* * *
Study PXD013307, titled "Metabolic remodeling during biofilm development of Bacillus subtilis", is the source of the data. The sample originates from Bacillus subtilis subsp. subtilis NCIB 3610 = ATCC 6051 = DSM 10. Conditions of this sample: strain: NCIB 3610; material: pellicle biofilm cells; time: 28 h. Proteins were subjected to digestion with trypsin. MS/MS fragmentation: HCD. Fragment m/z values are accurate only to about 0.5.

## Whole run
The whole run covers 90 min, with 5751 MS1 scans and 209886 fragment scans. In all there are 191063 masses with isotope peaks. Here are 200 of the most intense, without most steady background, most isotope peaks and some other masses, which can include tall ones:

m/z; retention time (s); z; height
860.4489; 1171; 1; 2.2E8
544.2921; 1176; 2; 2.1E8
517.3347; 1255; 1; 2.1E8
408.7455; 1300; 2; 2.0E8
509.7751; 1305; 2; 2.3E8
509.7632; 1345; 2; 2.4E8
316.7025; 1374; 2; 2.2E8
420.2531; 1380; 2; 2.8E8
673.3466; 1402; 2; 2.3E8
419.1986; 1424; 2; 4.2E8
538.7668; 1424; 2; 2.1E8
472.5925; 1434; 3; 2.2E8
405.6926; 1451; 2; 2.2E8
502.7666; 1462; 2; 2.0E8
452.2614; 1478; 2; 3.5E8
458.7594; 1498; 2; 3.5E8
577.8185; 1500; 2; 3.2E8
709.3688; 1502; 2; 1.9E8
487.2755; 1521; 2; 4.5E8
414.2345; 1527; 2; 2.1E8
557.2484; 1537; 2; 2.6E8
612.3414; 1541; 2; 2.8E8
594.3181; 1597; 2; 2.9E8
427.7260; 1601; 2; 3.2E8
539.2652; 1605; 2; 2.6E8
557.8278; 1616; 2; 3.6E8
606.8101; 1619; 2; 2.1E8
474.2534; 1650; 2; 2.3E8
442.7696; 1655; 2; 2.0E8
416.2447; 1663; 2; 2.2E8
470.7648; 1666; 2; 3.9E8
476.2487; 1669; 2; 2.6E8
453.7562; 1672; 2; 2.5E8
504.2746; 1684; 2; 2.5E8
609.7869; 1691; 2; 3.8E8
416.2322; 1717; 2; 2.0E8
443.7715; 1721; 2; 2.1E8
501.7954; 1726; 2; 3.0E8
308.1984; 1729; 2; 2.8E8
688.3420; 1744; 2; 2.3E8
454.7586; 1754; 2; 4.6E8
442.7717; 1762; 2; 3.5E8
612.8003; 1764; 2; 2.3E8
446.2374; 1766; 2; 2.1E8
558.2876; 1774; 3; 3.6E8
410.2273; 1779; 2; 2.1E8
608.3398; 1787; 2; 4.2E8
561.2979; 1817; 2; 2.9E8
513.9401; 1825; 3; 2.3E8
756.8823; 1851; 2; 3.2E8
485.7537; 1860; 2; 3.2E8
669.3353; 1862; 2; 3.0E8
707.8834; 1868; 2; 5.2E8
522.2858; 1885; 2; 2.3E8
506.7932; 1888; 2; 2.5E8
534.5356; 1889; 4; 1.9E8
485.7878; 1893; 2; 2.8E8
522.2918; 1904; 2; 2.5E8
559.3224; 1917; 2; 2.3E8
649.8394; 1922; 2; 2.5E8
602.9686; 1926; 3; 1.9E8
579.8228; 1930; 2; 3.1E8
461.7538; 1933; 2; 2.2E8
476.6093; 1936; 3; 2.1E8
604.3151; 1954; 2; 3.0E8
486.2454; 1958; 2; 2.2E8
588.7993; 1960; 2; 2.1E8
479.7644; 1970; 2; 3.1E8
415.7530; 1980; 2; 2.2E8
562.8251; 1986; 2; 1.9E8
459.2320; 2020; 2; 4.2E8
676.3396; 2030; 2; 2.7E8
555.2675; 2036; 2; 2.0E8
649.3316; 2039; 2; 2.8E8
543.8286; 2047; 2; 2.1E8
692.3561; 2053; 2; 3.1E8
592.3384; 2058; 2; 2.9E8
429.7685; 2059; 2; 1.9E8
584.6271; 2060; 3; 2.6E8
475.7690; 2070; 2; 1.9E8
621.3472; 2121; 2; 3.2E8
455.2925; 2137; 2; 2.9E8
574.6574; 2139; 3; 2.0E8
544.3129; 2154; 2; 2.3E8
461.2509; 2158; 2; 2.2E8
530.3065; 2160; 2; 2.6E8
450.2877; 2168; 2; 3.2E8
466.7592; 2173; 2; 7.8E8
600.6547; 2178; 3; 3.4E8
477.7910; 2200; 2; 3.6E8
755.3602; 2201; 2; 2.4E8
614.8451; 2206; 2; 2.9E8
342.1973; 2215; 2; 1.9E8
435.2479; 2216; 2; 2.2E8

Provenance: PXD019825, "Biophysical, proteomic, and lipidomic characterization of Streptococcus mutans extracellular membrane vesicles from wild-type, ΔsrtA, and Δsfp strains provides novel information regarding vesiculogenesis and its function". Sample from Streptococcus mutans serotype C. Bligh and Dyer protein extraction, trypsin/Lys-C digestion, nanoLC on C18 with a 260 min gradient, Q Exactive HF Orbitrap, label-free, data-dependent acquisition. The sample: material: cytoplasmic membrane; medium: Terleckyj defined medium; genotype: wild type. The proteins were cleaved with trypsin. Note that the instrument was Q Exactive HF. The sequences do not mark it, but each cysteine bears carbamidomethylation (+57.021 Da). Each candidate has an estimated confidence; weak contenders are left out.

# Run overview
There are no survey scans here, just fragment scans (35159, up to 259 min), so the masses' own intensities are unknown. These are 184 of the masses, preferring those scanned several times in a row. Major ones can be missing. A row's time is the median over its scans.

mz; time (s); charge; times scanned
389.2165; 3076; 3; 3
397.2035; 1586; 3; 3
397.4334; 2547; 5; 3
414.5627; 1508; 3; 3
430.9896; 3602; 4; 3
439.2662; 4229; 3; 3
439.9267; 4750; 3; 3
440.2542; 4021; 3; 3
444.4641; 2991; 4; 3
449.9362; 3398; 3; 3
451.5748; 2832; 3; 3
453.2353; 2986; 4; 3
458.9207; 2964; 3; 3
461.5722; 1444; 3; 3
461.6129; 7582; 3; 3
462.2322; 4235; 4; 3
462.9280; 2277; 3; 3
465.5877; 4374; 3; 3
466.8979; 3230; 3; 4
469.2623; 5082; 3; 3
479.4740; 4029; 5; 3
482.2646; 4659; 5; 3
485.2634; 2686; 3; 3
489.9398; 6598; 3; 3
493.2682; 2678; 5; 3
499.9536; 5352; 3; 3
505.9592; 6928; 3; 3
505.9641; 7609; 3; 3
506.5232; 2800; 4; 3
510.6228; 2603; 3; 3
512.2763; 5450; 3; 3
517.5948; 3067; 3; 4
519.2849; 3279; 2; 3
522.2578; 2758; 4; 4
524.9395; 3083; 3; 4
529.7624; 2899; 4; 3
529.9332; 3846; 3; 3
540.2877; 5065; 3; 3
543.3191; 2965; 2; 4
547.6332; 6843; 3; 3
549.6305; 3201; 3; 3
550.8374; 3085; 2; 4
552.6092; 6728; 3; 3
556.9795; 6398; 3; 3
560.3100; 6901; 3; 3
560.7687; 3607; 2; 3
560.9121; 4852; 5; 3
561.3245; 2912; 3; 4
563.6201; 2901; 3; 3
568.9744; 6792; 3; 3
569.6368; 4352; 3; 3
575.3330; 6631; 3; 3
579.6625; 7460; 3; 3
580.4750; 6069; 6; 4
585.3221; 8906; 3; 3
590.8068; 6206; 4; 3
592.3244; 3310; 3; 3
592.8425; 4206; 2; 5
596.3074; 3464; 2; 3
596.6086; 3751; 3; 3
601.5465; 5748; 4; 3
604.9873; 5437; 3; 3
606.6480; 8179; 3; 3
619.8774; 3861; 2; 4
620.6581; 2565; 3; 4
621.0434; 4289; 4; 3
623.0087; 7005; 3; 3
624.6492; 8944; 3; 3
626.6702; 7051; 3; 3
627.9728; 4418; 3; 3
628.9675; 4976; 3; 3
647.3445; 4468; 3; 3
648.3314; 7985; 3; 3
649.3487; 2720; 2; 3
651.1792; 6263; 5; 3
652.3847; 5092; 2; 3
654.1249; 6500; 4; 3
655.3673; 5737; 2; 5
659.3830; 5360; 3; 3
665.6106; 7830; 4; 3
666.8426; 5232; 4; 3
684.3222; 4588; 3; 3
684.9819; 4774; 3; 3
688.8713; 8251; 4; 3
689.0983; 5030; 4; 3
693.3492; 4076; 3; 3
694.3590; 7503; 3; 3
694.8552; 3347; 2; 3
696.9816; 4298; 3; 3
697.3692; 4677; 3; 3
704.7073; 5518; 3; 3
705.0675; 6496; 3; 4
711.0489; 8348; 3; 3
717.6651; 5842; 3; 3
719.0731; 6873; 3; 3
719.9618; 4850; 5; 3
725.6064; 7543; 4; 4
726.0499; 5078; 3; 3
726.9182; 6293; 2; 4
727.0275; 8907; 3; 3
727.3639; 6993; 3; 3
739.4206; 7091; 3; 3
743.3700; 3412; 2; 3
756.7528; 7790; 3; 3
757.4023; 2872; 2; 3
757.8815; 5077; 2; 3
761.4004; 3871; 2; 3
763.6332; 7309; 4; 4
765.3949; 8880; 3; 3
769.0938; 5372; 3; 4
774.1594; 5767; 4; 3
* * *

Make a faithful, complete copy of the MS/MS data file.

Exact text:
Study PXD013307, titled "Metabolic remodeling during biofilm development of Bacillus subtilis", is the source of the data. The sample originates from Bacillus subtilis subsp. subtilis NCIB 3610 = ATCC 6051 = DSM 10. Conditions of this sample: strain: NCIB 3610; material: pellicle biofilm cells; time: 28 h. Proteins were subjected to digestion with trypsin. MS/MS fragmentation: HCD. Fragment m/z values are accurate only to about 0.5.

## Whole run
The whole run covers 90 min, with 5751 MS1 scans and 209886 fragment scans. In all there are 191063 masses with isotope peaks. Here are 200 of the most intense, without most steady background, most isotope peaks and some other masses, which can include tall ones:

m/z; retention time (s); z; height
860.4489; 1171; 1; 2.2E8
544.2921; 1176; 2; 2.1E8
517.3347; 1255; 1; 2.1E8
408.7455; 1300; 2; 2.0E8
509.7751; 1305; 2; 2.3E8
509.7632; 1345; 2; 2.4E8
316.7025; 1374; 2; 2.2E8
420.2531; 1380; 2; 2.8E8
673.3466; 1402; 2; 2.3E8
419.1986; 1424; 2; 4.2E8
538.7668; 1424; 2; 2.1E8
472.5925; 1434; 3; 2.2E8
405.6926; 1451; 2; 2.2E8
502.7666; 1462; 2; 2.0E8
452.2614; 1478; 2; 3.5E8
458.7594; 1498; 2; 3.5E8
577.8185; 1500; 2; 3.2E8
709.3688; 1502; 2; 1.9E8
487.2755; 1521; 2; 4.5E8
414.2345; 1527; 2; 2.1E8
557.2484; 1537; 2; 2.6E8
612.3414; 1541; 2; 2.8E8
594.3181; 1597; 2; 2.9E8
427.7260; 1601; 2; 3.2E8
539.2652; 1605; 2; 2.6E8
557.8278; 1616; 2; 3.6E8
606.8101; 1619; 2; 2.1E8
474.2534; 1650; 2; 2.3E8
442.7696; 1655; 2; 2.0E8
416.2447; 1663; 2; 2.2E8
470.7648; 1666; 2; 3.9E8
476.2487; 1669; 2; 2.6E8
453.7562; 1672; 2; 2.5E8
504.2746; 1684; 2; 2.5E8
609.7869; 1691; 2; 3.8E8
416.2322; 1717; 2; 2.0E8
443.7715; 1721; 2; 2.1E8
501.7954; 1726; 2; 3.0E8
308.1984; 1729; 2; 2.8E8
688.3420; 1744; 2; 2.3E8
454.7586; 1754; 2; 4.6E8
442.7717; 1762; 2; 3.5E8
612.8003; 1764; 2; 2.3E8
446.2374; 1766; 2; 2.1E8
558.2876; 1774; 3; 3.6E8
410.2273; 1779; 2; 2.1E8
608.3398; 1787; 2; 4.2E8
561.2979; 1817; 2; 2.9E8
513.9401; 1825; 3; 2.3E8
756.8823; 1851; 2; 3.2E8
485.7537; 1860; 2; 3.2E8
669.3353; 1862; 2; 3.0E8
707.8834; 1868; 2; 5.2E8
522.2858; 1885; 2; 2.3E8
506.7932; 1888; 2; 2.5E8
534.5356; 1889; 4; 1.9E8
485.7878; 1893; 2; 2.8E8
522.2918; 1904; 2; 2.5E8
559.3224; 1917; 2; 2.3E8
649.8394; 1922; 2; 2.5E8
602.9686; 1926; 3; 1.9E8
579.8228; 1930; 2; 3.1E8
461.7538; 1933; 2; 2.2E8
476.6093; 1936; 3; 2.1E8
604.3151; 1954; 2; 3.0E8
486.2454; 1958; 2; 2.2E8
588.7993; 1960; 2; 2.1E8
479.7644; 1970; 2; 3.1E8
415.7530; 1980; 2; 2.2E8
562.8251; 1986; 2; 1.9E8
459.2320; 2020; 2; 4.2E8
676.3396; 2030; 2; 2.7E8
555.2675; 2036; 2; 2.0E8
649.3316; 2039; 2; 2.8E8
543.8286; 2047; 2; 2.1E8
692.3561; 2053; 2; 3.1E8
592.3384; 2058; 2; 2.9E8
429.7685; 2059; 2; 1.9E8
584.6271; 2060; 3; 2.6E8
475.7690; 2070; 2; 1.9E8
621.3472; 2121; 2; 3.2E8
455.2925; 2137; 2; 2.9E8
574.6574; 2139; 3; 2.0E8
544.3129; 2154; 2; 2.3E8
461.2509; 2158; 2; 2.2E8
530.3065; 2160; 2; 2.6E8
450.2877; 2168; 2; 3.2E8
466.7592; 2173; 2; 7.8E8
600.6547; 2178; 3; 3.4E8
477.7910; 2200; 2; 3.6E8
755.3602; 2201; 2; 2.4E8
614.8451; 2206; 2; 2.9E8
342.1973; 2215; 2; 1.9E8
435.2479; 2216; 2; 2.2E8

Provenance: PXD019825, "Biophysical, proteomic, and lipidomic characterization of Streptococcus mutans extracellular membrane vesicles from wild-type, ΔsrtA, and Δsfp strains provides novel information regarding vesiculogenesis and its function". Sample from Streptococcus mutans serotype C. Bligh and Dyer protein extraction, trypsin/Lys-C digestion, nanoLC on C18 with a 260 min gradient, Q Exactive HF Orbitrap, label-free, data-dependent acquisition. The sample: material: cytoplasmic membrane; medium: Terleckyj defined medium; genotype: wild type. The proteins were cleaved with trypsin. Note that the instrument was Q Exactive HF. The sequences do not mark it, but each cysteine bears carbamidomethylation (+57.021 Da). Each candidate has an estimated confidence; weak contenders are left out.

# Run overview
There are no survey scans here, just fragment scans (35159, up to 259 min), so the masses' own intensities are unknown. These are 184 of the masses, preferring those scanned several times in a row. Major ones can be missing. A row's time is the median over its scans.

mz; time (s); charge; times scanned
389.2165; 3076; 3; 3
397.2035; 1586; 3; 3
397.4334; 2547; 5; 3
414.5627; 1508; 3; 3
430.9896; 3602; 4; 3
439.2662; 4229; 3; 3
439.9267; 4750; 3; 3
440.2542; 4021; 3; 3
444.4641; 2991; 4; 3
449.9362; 3398; 3; 3
451.5748; 2832; 3; 3
453.2353; 2986; 4; 3
458.9207; 2964; 3; 3
461.5722; 1444; 3; 3
461.6129; 7582; 3; 3
462.2322; 4235; 4; 3
462.9280; 2277; 3; 3
465.5877; 4374; 3; 3
466.8979; 3230; 3; 4
469.2623; 5082; 3; 3
479.4740; 4029; 5; 3
482.2646; 4659; 5; 3
485.2634; 2686; 3; 3
489.9398; 6598; 3; 3
493.2682; 2678; 5; 3
499.9536; 5352; 3; 3
505.9592; 6928; 3; 3
505.9641; 7609; 3; 3
506.5232; 2800; 4; 3
510.6228; 2603; 3; 3
512.2763; 5450; 3; 3
517.5948; 3067; 3; 4
519.2849; 3279; 2; 3
522.2578; 2758; 4; 4
524.9395; 3083; 3; 4
529.7624; 2899; 4; 3
529.9332; 3846; 3; 3
540.2877; 5065; 3; 3
543.3191; 2965; 2; 4
547.6332; 6843; 3; 3
549.6305; 3201; 3; 3
550.8374; 3085; 2; 4
552.6092; 6728; 3; 3
556.9795; 6398; 3; 3
560.3100; 6901; 3; 3
560.7687; 3607; 2; 3
560.9121; 4852; 5; 3
561.3245; 2912; 3; 4
563.6201; 2901; 3; 3
568.9744; 6792; 3; 3
569.6368; 4352; 3; 3
575.3330; 6631; 3; 3
579.6625; 7460; 3; 3
580.4750; 6069; 6; 4
585.3221; 8906; 3; 3
590.8068; 6206; 4; 3
592.3244; 3310; 3; 3
592.8425; 4206; 2; 5
596.3074; 3464; 2; 3
596.6086; 3751; 3; 3
601.5465; 5748; 4; 3
604.9873; 5437; 3; 3
606.6480; 8179; 3; 3
619.8774; 3861; 2; 4
620.6581; 2565; 3; 4
621.0434; 4289; 4; 3
623.0087; 7005; 3; 3
624.6492; 8944; 3; 3
626.6702; 7051; 3; 3
627.9728; 4418; 3; 3
628.9675; 4976; 3; 3
647.3445; 4468; 3; 3
648.3314; 7985; 3; 3
649.3487; 2720; 2; 3
651.1792; 6263; 5; 3
652.3847; 5092; 2; 3
654.1249; 6500; 4; 3
655.3673; 5737; 2; 5
659.3830; 5360; 3; 3
665.6106; 7830; 4; 3
666.8426; 5232; 4; 3
684.3222; 4588; 3; 3
684.9819; 4774; 3; 3
688.8713; 8251; 4; 3
689.0983; 5030; 4; 3
693.3492; 4076; 3; 3
694.3590; 7503; 3; 3
694.8552; 3347; 2; 3
696.9816; 4298; 3; 3
697.3692; 4677; 3; 3
704.7073; 5518; 3; 3
705.0675; 6496; 3; 4
711.0489; 8348; 3; 3
717.6651; 5842; 3; 3
719.0731; 6873; 3; 3
719.9618; 4850; 5; 3
725.6064; 7543; 4; 4
726.0499; 5078; 3; 3
726.9182; 6293; 2; 4
727.0275; 8907; 3; 3
727.3639; 6993; 3; 3
739.4206; 7091; 3; 3
743.3700; 3412; 2; 3
756.7528; 7790; 3; 3
757.4023; 2872; 2; 3
757.8815; 5077; 2; 3
761.4004; 3871; 2; 3
763.6332; 7309; 4; 4
765.3949; 8880; 3; 3
769.0938; 5372; 3; 4
774.1594; 5767; 4; 3